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Taking technology to task: The skill content of technological change in early twentieth century United States

Gray, Rowena (2013) 'Taking technology to task: The skill content of technological change in early twentieth century United States.' Explorations in Economic History, 50 (3). pp. 351-367. ISSN 0014-4983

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Abstract

This paper uses new data on the task content of occupations to present a new picture of the labor market effects of technological change in pre-WWII United States. I show that, similar to the recent computerization episode, the electrification of the manufacturing sector led to a "hollowing out" of the skill distribution whereby workers in the middle of the distribution lost out to those at the extremes. OLS estimates show that electrification increased the demand for clerical, numerical, planning and people skills relative to manual skills while simultaneously reducing relative demand for the dexterity-intensive jobs which comprised the middle of the skill distribution. Thus, early twentieth century technological change was unskill-biased for blue collar tasks but skill-biased on aggregate. These results are in line with the downward trend in wage differentials within U.S. manufacturing up to 1950. © 2013 Elsevier Inc.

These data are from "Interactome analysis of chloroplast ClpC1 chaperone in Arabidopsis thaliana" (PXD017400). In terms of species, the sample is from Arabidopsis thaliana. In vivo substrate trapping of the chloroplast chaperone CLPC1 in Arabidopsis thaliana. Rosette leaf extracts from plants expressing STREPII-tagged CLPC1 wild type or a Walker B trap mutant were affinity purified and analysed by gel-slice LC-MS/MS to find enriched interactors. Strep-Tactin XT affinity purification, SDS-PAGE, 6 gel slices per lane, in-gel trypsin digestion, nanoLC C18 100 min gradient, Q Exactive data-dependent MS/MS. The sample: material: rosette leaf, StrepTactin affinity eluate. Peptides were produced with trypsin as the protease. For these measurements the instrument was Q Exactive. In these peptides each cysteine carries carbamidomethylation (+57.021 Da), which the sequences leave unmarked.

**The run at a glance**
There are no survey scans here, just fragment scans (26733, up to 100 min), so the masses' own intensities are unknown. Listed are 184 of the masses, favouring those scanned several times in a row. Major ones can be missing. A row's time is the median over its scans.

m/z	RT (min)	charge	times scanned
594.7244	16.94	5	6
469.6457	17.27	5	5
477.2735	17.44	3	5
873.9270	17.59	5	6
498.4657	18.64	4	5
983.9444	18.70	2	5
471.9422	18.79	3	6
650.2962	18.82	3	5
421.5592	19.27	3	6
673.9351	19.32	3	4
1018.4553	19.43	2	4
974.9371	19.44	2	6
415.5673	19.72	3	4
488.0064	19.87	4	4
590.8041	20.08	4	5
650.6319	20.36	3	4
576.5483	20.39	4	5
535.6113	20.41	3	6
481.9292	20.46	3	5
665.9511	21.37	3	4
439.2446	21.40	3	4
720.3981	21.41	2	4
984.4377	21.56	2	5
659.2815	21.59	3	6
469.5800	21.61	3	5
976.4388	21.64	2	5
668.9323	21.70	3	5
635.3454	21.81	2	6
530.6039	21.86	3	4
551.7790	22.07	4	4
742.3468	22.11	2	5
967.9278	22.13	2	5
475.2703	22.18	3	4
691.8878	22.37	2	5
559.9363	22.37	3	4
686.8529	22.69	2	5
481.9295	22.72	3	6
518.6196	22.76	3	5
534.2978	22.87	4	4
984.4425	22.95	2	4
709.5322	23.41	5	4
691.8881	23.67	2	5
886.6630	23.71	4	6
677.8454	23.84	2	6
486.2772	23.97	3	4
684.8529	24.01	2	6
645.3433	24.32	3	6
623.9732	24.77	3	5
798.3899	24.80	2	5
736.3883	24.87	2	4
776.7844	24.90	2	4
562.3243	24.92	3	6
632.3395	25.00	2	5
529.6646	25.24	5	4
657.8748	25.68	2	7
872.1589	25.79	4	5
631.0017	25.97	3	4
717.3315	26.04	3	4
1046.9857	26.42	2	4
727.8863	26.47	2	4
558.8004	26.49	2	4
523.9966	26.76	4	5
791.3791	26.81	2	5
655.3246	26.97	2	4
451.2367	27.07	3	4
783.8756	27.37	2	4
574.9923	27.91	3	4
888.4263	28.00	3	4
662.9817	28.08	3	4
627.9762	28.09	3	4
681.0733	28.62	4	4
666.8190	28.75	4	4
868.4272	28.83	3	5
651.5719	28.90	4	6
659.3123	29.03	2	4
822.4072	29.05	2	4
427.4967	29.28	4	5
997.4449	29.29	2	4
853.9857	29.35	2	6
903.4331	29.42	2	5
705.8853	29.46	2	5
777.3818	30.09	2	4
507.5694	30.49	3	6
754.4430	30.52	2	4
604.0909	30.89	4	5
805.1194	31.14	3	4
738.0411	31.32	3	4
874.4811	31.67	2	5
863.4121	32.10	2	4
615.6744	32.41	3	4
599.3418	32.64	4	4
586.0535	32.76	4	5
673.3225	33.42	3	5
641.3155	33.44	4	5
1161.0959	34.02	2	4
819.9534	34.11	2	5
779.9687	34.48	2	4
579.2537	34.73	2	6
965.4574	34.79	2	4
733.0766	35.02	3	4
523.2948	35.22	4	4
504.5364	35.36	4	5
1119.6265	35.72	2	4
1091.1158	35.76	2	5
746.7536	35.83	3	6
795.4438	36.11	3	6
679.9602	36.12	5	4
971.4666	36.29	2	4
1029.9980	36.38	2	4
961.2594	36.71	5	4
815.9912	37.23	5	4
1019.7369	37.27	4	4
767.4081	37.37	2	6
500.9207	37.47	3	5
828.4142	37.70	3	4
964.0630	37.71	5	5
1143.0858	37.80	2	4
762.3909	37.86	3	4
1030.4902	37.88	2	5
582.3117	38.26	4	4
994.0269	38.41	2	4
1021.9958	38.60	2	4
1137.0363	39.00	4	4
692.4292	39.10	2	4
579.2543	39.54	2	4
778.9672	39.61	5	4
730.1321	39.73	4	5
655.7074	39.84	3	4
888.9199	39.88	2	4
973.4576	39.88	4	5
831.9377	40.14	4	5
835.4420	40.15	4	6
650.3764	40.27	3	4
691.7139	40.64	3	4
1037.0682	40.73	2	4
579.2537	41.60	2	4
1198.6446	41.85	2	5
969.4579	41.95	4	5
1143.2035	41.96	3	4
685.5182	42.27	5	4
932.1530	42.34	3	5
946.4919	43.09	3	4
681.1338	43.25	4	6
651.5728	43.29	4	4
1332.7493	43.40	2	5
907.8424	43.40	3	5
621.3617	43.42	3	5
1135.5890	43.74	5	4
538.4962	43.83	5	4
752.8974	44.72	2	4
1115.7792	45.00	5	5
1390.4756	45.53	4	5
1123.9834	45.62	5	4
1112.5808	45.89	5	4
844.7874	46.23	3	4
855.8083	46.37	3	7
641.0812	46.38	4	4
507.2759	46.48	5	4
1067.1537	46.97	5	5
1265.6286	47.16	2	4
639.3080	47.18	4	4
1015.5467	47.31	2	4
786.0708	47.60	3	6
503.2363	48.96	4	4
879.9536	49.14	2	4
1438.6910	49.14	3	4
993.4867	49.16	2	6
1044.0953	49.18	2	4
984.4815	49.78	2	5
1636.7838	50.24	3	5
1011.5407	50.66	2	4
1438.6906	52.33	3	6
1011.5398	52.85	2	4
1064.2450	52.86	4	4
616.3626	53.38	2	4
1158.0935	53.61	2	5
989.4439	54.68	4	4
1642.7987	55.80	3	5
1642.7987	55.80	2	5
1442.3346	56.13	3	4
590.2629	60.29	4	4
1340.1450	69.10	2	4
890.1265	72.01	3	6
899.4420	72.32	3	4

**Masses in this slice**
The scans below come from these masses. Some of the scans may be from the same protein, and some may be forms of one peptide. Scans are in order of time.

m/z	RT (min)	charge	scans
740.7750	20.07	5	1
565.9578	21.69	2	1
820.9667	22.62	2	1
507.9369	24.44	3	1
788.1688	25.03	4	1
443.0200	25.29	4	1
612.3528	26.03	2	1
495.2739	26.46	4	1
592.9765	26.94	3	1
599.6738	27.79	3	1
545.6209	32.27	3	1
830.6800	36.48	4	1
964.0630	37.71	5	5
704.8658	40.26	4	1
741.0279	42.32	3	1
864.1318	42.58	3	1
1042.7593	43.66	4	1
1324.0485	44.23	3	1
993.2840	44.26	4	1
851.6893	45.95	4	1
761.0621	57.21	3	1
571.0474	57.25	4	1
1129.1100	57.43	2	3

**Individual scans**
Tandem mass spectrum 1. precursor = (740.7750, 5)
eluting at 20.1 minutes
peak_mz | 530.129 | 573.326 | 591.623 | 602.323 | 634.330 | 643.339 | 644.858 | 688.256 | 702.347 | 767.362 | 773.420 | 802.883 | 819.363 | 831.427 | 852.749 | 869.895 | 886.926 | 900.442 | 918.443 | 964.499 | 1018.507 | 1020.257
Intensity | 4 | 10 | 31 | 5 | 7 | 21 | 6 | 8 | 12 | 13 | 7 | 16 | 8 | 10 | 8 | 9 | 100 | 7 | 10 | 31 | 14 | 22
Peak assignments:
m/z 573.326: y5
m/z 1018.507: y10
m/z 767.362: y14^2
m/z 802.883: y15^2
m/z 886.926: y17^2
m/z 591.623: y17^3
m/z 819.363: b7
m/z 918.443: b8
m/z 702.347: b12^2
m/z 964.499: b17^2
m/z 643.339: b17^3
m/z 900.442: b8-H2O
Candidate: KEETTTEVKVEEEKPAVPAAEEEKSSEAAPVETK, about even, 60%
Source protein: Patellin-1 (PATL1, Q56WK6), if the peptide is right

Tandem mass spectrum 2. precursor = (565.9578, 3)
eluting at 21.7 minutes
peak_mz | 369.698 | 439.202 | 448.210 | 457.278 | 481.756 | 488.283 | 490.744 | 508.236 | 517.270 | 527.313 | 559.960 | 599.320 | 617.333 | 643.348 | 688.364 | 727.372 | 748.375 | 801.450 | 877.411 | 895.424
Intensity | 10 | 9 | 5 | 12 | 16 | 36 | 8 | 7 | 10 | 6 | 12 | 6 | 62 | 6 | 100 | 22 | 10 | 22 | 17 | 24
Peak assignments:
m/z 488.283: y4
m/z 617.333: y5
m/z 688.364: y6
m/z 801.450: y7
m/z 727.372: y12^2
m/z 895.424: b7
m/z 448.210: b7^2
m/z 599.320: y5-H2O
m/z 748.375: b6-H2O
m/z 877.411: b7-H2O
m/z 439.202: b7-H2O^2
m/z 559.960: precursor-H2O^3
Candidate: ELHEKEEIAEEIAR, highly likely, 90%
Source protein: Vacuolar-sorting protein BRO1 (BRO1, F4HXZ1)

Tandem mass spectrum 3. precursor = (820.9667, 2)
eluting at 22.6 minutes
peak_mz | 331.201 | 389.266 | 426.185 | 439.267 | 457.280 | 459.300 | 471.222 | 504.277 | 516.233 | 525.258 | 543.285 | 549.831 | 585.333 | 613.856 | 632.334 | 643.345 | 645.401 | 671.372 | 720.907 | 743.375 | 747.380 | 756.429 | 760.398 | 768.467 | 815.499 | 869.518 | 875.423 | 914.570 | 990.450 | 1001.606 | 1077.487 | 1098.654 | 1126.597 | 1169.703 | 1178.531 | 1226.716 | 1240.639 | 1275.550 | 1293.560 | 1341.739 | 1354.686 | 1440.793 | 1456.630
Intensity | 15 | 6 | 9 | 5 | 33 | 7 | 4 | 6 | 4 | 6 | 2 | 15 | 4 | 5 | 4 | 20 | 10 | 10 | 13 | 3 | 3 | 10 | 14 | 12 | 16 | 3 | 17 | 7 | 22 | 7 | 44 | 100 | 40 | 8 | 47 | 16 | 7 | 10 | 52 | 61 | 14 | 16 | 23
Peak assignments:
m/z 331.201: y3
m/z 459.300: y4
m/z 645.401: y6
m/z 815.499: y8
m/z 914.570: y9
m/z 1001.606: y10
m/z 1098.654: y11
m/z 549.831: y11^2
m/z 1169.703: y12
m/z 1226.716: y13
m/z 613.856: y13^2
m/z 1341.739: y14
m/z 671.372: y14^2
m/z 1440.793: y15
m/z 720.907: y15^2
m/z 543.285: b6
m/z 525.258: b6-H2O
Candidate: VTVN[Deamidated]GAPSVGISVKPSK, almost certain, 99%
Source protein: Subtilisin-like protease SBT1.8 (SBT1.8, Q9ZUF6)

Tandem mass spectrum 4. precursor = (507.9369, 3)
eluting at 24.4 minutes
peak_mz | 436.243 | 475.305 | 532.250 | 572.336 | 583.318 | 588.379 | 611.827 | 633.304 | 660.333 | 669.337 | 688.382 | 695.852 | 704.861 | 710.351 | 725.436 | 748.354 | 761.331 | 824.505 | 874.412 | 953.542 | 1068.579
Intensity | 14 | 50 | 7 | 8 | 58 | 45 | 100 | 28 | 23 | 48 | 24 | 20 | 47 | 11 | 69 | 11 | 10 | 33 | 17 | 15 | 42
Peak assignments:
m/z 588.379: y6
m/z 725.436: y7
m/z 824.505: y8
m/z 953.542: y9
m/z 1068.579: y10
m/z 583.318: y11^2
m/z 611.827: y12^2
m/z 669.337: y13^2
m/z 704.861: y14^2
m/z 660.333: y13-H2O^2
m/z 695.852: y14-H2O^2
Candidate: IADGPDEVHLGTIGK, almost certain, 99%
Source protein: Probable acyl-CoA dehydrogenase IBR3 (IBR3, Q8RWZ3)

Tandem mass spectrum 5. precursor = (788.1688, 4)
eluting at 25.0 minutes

Item Type: Article
Uncontrolled Keywords: Technological change; Skill bias; Electrification
Subjects: H Social Sciences > HB Economic Theory
Divisions: Faculty of Social Sciences > Economics, Department of
SWORD Depositor: Elements
Depositing User: Elements
Date Deposited: 16 Jul 2012 22:20
Last Modified: 06 Jan 2022 13:51
URI: http://repository.essex.ac.uk/id/eprint/2873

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